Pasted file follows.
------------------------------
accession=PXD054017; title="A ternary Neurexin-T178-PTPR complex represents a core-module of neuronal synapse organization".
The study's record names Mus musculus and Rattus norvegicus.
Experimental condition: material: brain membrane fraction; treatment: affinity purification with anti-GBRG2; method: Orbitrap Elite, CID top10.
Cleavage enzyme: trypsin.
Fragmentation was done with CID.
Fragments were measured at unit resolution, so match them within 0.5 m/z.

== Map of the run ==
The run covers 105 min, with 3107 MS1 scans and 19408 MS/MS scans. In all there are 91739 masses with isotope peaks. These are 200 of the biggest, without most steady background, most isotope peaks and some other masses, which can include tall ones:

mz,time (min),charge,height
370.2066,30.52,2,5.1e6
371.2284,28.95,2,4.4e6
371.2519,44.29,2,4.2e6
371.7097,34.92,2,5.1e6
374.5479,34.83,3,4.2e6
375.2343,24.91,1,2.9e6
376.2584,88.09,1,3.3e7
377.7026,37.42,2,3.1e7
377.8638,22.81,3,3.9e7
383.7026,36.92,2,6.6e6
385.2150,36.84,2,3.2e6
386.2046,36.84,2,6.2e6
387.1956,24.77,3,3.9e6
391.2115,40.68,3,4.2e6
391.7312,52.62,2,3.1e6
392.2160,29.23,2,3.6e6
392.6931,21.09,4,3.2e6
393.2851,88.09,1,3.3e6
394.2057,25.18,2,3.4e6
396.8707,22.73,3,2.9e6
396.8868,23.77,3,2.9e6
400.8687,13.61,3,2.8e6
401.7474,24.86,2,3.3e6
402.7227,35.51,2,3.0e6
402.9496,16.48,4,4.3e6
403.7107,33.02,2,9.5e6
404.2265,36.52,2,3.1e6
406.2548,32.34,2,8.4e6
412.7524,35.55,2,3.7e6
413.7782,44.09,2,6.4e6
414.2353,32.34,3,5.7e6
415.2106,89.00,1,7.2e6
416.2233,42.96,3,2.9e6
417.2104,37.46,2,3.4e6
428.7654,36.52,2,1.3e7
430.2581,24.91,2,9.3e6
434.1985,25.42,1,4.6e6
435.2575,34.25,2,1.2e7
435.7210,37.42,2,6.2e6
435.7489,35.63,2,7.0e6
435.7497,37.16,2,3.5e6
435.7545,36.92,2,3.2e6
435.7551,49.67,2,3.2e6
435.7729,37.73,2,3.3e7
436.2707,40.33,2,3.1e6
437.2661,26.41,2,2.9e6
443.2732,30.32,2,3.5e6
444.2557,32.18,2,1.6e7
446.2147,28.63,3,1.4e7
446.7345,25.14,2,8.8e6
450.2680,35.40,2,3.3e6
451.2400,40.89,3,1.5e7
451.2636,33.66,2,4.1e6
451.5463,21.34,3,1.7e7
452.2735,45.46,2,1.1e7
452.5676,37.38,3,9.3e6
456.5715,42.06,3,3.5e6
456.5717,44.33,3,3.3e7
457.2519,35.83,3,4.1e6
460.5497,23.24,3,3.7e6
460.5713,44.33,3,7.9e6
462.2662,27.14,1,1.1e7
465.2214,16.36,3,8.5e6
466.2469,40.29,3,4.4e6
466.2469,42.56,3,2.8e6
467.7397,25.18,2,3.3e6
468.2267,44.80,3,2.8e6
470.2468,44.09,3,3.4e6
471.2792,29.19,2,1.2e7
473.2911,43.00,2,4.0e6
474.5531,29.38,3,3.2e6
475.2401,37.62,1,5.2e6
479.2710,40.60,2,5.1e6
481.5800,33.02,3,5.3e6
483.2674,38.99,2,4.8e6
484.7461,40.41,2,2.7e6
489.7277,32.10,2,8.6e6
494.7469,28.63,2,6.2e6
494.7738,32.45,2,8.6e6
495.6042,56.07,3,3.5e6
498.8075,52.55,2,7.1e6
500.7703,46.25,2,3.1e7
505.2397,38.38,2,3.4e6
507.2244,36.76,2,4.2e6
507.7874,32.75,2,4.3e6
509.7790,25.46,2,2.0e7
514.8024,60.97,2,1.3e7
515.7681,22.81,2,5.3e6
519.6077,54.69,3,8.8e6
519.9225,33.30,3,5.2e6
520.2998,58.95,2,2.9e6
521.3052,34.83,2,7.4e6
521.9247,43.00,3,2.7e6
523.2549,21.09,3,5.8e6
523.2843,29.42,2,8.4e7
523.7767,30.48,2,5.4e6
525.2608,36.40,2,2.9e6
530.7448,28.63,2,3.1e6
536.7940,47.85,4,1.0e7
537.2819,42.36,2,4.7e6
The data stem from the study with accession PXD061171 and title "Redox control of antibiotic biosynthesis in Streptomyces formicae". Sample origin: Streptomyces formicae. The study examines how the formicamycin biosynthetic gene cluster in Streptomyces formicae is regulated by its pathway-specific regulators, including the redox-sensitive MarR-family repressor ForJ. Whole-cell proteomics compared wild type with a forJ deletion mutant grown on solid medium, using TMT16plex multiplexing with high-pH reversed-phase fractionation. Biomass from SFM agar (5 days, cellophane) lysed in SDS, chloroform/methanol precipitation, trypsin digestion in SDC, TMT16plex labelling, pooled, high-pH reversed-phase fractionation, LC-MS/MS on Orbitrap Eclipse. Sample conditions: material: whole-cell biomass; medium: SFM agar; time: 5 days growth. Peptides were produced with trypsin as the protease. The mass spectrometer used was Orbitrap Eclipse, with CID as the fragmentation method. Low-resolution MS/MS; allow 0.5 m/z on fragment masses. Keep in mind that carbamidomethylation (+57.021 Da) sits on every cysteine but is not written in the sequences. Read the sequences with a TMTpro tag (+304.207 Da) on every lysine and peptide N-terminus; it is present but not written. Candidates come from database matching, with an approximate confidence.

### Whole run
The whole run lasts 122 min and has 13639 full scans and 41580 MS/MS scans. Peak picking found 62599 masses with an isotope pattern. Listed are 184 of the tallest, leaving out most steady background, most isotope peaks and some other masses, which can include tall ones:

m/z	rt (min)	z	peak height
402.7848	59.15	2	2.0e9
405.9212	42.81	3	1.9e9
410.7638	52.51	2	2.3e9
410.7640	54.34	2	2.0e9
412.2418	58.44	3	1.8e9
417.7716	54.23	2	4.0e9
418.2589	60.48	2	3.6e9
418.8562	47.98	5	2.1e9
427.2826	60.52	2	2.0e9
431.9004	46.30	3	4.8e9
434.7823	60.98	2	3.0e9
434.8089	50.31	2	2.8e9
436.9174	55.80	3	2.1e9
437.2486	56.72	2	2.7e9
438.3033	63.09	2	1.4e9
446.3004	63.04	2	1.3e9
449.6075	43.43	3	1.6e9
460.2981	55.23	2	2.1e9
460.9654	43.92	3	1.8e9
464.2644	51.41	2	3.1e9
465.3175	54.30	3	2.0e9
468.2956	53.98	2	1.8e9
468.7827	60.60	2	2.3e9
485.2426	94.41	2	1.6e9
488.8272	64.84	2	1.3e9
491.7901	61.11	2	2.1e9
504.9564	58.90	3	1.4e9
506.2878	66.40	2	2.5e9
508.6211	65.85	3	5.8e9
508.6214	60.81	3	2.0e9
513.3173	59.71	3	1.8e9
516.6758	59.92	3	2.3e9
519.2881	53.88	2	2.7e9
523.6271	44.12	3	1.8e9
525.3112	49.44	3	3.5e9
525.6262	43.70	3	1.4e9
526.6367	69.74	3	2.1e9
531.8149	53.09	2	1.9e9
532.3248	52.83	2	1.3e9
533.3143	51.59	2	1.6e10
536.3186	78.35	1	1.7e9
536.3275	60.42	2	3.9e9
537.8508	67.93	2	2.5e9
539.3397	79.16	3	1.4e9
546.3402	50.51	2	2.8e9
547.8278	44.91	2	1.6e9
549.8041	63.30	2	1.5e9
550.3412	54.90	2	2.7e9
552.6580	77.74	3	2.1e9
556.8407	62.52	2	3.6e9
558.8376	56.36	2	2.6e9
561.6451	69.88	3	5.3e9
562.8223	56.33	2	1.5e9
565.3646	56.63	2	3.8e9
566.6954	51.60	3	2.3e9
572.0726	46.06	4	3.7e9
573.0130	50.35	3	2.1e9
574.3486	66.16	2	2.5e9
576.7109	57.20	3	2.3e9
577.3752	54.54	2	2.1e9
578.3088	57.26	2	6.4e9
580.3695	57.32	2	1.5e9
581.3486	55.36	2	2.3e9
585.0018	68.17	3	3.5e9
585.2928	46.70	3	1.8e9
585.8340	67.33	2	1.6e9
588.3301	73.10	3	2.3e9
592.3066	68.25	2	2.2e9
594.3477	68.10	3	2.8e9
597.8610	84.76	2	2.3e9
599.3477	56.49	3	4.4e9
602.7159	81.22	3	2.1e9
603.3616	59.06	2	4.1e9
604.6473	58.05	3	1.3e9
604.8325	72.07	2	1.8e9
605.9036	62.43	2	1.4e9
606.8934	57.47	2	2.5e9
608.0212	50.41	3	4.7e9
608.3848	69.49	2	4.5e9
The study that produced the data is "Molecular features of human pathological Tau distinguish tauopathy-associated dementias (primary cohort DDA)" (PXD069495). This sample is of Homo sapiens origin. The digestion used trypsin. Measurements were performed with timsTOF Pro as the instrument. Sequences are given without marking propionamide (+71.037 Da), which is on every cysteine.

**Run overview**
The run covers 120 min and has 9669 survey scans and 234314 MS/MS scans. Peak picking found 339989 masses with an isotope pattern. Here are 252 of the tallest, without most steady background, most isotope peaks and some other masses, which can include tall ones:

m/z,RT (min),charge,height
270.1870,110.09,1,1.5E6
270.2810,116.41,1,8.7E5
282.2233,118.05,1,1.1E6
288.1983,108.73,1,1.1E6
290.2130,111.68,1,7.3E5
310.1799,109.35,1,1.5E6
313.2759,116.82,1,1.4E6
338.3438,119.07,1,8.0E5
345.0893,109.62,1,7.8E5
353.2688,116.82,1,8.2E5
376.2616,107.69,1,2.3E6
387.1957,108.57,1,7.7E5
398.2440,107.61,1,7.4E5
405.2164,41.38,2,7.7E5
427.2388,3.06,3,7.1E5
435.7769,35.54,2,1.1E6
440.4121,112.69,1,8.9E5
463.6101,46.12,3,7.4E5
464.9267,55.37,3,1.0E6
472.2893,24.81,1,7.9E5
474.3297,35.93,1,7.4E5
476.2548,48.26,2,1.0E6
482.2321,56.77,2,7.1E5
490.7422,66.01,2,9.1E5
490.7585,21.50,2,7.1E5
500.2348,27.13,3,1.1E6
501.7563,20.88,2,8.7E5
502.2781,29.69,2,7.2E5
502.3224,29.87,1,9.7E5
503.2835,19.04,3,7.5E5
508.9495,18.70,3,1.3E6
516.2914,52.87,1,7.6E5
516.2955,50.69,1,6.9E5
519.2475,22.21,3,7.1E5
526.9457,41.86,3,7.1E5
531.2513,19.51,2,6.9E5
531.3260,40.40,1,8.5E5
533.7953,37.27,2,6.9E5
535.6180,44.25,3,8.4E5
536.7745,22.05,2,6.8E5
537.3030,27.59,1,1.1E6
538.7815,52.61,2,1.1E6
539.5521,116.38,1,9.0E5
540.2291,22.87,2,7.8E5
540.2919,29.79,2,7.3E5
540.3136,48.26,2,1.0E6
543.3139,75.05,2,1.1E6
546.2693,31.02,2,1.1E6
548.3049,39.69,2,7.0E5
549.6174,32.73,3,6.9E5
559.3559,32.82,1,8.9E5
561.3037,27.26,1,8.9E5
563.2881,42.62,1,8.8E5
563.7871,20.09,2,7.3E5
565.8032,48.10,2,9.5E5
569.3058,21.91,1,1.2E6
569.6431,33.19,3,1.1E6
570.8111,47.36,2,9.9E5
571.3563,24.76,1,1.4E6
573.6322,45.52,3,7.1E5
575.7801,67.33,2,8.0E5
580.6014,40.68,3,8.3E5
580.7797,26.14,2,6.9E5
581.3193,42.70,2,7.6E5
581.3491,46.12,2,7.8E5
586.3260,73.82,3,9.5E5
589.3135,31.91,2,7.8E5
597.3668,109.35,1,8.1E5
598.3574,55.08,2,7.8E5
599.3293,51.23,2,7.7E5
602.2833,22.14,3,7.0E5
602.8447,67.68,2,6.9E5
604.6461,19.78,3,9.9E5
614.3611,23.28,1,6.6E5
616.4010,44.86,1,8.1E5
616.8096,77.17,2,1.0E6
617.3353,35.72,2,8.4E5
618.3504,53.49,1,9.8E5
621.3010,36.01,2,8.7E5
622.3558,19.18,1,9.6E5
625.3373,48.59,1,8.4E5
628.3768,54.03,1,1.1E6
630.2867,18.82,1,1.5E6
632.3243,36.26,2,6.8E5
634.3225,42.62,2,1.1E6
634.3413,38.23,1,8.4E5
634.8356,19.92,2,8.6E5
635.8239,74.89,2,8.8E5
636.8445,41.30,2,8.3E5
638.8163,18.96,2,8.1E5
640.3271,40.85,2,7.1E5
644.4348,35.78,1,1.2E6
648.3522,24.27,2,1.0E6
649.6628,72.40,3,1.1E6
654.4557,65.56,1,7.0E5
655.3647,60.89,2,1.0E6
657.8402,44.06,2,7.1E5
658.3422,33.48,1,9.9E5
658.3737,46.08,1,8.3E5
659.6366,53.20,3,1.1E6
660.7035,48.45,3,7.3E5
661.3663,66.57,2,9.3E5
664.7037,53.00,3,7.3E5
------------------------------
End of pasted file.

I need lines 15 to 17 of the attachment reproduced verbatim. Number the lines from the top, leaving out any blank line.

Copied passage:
375.2343,24.91,1,2.9e6
376.2584,88.09,1,3.3e7
377.7026,37.42,2,3.1e7